this is a great post about a critical step in any feminist’s journey — Even if/when you believe that whatever-god-is ultimately has no gender, the act of thinking of god as a woman reveals so much to us. Immediately, god becomes more loving, more nurturing, more forgiving, less pedantic, more of a something that will wrap arms around me and hold me up. Yeah, I know I’m applying gendered stereotypes, but that’s part of the exercise.
    Thank you for reminding me of this today.
    cv
    .-= cv´s last blog ..When Will “Social Business” Become Social Change Business? =-.

    Reply

    Ronna Detrick January 9, 2010 at

    You’re more than welcome, cv! And yes…the “small” changes in language/stereotypes can make both subtle and significant shifts for us…and hopefully for others. Thank you!

    Reply

    cv January 9, 2010 at

    Oh, and Claire, as part of my everyday feminism, I never use the word ‘seminal’. I always use ‘germinal’ — like, it’s not a Walkman, its a Walkperson. Sometimes people notice the switch, and it can be an aha… sometimes its just me resisting the patriarchy in my own little way… hehehe.
    cv
    .-= cv´s last blog ..When Will “Social Business” Become Social Change Business? =-.

    Reply

    Ronna Detrick January 9, 2010 at

    Keep resisting patriarchy!!! None of those efforts are small!

    Reply

    Nicki January 9, 2010 at

    Ah, Ronna! You have inspired me to write and write I will about this. I am antiquing with friends this afternoon but will respond later.
    .-= Nicki´s last blog ..Winter Is Here =-.

    Reply

    Ronna Detrick January 9, 2010 at

    ‘Can hardly wait to read your words/thoughts/heart, Nicki! Be sure and link/trackback to me so that I know when you’ve posted on your own blog! And thanks!!! Oh, and yes, the process of extending grace is one that doesn’t come naturally to us…at first. But oh, so deserving!

    Reply

    Jane London January 14, 2010 at

    The post is thought-provoking and the responses fascinating, but I kind of feel as if none of you are looking outside your sphere of enlightenment, to what’s happening, culturally with real women. Having come of age, during that hotbed of ‘women’s rights’, the 70s, I’ve been amazed at the way women have evolved, or devolved, over the past few decades. Seriously, the whole ‘women are goddesses and so much better than men’ attitude that has become not only fashionable, but conventional wisdom, rings to hollow to me, when one merely listens to the average woman and observes the horrible choices they/we continue to make.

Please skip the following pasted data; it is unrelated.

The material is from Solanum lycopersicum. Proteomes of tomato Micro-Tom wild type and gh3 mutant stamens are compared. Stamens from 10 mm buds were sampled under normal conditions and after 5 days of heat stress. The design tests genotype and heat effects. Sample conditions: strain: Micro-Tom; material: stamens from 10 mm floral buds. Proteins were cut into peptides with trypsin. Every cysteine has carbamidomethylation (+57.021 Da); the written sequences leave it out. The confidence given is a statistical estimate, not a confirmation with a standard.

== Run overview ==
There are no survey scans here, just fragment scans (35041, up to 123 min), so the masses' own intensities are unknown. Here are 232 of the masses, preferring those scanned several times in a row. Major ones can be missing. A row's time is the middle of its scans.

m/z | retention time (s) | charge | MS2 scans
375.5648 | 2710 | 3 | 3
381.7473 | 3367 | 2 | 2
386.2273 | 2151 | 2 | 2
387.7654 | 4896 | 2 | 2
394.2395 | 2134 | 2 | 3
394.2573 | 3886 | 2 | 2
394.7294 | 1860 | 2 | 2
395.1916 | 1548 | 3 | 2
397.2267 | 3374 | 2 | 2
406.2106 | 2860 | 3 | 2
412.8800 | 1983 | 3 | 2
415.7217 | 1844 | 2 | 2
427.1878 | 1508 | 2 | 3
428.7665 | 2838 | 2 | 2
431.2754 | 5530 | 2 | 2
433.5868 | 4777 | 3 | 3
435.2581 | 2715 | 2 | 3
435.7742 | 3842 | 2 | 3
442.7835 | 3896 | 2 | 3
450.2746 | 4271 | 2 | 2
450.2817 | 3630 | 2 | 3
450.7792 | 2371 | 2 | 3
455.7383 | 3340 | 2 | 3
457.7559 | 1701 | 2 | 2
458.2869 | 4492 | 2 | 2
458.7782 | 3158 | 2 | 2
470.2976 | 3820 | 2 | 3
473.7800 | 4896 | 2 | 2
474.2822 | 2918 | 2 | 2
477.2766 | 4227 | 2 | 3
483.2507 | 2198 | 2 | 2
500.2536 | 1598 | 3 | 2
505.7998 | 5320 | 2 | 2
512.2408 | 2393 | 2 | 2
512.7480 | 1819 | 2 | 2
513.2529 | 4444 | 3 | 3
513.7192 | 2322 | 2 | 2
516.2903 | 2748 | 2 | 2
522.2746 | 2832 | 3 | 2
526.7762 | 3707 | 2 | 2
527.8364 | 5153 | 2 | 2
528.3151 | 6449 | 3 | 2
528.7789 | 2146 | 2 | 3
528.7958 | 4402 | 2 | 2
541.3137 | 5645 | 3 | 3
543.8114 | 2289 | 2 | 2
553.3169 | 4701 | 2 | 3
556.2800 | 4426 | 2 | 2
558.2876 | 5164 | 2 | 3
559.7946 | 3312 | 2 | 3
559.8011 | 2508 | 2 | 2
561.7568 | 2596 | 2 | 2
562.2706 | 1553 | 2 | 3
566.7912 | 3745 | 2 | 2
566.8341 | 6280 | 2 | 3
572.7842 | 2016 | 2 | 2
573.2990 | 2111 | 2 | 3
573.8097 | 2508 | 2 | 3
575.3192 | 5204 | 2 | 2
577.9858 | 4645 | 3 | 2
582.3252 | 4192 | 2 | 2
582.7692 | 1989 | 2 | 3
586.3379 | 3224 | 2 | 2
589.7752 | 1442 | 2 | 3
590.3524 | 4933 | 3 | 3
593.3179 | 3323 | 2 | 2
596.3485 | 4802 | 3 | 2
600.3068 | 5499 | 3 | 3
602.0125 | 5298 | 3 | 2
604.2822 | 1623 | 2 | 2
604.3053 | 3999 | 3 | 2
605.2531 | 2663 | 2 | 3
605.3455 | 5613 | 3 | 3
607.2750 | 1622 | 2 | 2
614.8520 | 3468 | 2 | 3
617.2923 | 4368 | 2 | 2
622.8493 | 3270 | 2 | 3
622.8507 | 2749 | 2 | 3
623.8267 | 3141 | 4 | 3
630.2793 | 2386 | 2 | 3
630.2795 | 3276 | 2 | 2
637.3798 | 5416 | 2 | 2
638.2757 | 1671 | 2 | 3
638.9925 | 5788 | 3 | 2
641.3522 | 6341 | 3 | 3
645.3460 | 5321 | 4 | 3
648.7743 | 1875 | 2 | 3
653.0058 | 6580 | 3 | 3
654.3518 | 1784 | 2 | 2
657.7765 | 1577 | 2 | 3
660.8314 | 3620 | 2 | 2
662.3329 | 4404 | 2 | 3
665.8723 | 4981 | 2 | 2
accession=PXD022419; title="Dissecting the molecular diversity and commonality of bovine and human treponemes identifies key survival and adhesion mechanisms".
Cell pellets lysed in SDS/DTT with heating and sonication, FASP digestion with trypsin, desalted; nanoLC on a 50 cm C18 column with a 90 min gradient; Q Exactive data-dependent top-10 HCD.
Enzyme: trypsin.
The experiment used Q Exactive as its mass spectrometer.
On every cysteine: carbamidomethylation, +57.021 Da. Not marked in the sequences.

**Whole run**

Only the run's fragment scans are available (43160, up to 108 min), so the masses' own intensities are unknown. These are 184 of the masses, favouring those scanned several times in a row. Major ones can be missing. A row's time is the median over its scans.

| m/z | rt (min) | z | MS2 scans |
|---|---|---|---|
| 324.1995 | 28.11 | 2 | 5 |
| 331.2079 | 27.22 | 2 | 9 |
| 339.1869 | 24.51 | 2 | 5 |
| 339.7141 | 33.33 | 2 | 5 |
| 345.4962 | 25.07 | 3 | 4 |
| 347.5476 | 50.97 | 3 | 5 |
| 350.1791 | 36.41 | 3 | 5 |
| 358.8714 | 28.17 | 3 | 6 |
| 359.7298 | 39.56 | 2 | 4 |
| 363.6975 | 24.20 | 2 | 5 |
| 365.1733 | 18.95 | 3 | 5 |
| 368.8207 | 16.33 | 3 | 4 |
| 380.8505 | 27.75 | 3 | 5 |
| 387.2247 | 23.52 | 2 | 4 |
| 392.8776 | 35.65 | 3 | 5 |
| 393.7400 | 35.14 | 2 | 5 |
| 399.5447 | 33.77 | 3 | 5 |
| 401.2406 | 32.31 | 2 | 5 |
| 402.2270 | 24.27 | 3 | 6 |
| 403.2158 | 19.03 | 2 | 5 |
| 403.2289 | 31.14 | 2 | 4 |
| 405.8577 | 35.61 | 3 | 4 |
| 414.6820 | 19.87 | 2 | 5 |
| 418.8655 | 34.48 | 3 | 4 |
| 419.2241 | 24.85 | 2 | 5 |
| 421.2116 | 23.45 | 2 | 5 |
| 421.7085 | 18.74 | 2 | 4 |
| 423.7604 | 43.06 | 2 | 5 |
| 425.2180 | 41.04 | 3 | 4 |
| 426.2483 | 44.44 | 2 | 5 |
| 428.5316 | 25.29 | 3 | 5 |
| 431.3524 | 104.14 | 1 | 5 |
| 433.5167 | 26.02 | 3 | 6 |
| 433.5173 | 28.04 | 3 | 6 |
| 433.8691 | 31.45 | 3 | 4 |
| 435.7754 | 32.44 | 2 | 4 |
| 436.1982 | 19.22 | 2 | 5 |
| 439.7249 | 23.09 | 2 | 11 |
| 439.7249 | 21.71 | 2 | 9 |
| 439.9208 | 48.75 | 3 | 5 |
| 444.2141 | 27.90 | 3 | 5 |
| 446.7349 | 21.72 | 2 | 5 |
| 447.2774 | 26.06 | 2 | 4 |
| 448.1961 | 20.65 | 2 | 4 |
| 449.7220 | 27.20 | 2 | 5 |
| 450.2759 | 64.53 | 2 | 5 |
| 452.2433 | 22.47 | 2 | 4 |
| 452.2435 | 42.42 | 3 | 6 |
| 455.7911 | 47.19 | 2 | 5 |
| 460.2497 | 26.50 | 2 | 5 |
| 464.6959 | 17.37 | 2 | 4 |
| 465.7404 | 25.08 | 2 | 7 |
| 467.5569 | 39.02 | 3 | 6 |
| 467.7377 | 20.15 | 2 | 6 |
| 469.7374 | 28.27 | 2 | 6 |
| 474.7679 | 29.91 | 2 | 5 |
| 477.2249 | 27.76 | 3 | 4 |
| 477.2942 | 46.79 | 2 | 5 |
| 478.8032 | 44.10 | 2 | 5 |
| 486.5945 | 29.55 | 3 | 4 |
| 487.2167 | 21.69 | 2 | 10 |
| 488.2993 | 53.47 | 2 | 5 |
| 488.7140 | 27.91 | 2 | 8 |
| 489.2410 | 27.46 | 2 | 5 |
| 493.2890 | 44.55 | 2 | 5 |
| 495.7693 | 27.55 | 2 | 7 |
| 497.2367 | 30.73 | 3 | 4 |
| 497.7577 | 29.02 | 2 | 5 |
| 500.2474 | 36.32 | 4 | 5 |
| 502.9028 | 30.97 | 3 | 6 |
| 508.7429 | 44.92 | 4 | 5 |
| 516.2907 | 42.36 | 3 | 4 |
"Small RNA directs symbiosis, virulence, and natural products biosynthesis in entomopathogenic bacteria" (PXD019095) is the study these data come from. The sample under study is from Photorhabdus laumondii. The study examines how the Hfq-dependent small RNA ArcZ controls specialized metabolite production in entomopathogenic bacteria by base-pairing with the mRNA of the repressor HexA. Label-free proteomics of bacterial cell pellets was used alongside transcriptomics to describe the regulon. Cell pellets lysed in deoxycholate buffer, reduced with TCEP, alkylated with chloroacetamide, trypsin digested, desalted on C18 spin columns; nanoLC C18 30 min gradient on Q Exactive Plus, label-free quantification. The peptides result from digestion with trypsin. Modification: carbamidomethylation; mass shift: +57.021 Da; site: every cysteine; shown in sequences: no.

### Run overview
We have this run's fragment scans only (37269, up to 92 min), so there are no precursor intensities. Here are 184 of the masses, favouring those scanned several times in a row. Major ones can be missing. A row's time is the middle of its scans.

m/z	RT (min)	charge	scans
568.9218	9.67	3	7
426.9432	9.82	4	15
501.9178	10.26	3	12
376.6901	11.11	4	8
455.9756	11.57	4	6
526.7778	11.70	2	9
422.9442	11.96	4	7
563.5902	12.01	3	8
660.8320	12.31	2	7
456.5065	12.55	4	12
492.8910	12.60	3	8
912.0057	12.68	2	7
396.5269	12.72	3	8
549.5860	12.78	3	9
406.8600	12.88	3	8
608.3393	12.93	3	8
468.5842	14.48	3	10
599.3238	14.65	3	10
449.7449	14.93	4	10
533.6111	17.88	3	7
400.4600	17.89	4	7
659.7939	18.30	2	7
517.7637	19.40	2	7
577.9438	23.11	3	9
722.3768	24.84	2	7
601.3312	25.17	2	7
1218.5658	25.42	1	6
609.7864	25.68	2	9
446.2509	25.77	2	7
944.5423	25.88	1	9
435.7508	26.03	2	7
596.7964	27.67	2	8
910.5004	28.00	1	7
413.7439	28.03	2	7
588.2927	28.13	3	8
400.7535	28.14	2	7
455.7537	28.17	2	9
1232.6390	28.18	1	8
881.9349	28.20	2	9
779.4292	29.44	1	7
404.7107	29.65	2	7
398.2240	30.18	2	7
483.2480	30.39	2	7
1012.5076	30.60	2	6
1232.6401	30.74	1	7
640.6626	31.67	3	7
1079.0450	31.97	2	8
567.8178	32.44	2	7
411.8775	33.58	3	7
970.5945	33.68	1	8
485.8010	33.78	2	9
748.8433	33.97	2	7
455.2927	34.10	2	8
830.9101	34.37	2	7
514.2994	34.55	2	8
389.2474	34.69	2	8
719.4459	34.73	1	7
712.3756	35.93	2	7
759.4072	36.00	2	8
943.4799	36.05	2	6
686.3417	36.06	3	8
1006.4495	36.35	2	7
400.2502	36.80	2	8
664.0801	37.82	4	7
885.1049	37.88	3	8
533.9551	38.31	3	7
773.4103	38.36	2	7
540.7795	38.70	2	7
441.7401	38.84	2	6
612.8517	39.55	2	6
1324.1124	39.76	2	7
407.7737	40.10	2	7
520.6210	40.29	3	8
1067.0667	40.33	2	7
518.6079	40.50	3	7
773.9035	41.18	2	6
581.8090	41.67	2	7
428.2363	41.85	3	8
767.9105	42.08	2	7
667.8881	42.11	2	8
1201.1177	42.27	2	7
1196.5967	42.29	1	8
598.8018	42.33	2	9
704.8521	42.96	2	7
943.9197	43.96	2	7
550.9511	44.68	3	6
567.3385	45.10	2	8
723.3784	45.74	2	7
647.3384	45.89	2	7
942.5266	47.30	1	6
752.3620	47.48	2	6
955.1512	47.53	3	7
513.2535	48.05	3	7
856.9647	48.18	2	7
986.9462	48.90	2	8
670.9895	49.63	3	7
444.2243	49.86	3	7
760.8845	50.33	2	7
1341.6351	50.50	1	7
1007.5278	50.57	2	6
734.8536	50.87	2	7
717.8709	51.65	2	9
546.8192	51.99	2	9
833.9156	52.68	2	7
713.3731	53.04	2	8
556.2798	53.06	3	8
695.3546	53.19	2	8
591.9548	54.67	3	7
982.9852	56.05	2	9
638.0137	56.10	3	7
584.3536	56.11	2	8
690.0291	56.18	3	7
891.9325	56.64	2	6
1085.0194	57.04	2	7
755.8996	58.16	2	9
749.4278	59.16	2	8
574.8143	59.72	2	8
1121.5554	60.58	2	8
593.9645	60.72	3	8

Our attempt to become ‘empowered’, seems to have created a couple of generations of women who automatically blame men and the patriarchal constraints on their unhappines and bad choices. In addition, young women in particular, having had the benefit of 30-40 years of female empowerment, seem much more obssessed with looks, status and celebrities, than the educational and professional opportunties that are available.
    So, while I love the message, I fear it’s not being heard. But, hey, that’s what blogs are for, right?
    .-= Jane London´s last blog ..Dear Young, Stupid Me: =-.

    Reply

    Ronna Detrick January 14, 2010 at

    Jane: Thank you so much for your candid and thoughtful comments. And please know all opinions are more than welcome! I hear and even resonate with your concerns and experiences and believe, as I think you do, that as women we have to take responsibility for not only the current state of affairs, but who we are, how we are, what we do, what we believe, how we act, EVERYTHING – in ways that are always resonant with our greatest potential, our deepest desires, our highest hopes – breaking through all constraints! Clearly, those constraints are hardly limited to (or even mainly about) patriarchy. Often our biggest hurdles are ourselves. Again, thank you for speaking out. Beautiful!

    Reply

    Lee-Anne Ragan January 16, 2010 at

    Makes me shake my head and wonder, when recently, I read that scientists even tend to choose male mice to experiment on, so as to not have menstrual cycles interfere with testing.

    Today when maleness is the fall back, the blueprint, the go to and the norm in marquee lights it makes you wonder what the world would be like if we all didn’t need to remember when God was a woman, but rather she was the norm. Hmmmm.

    Reply

    Ronna Detrick January 17, 2010 at

    Love this, Lee-Anne. “When she was the norm…” More than “Hmmm.” For me it’s “Ahhhh.” Thank you.

    Reply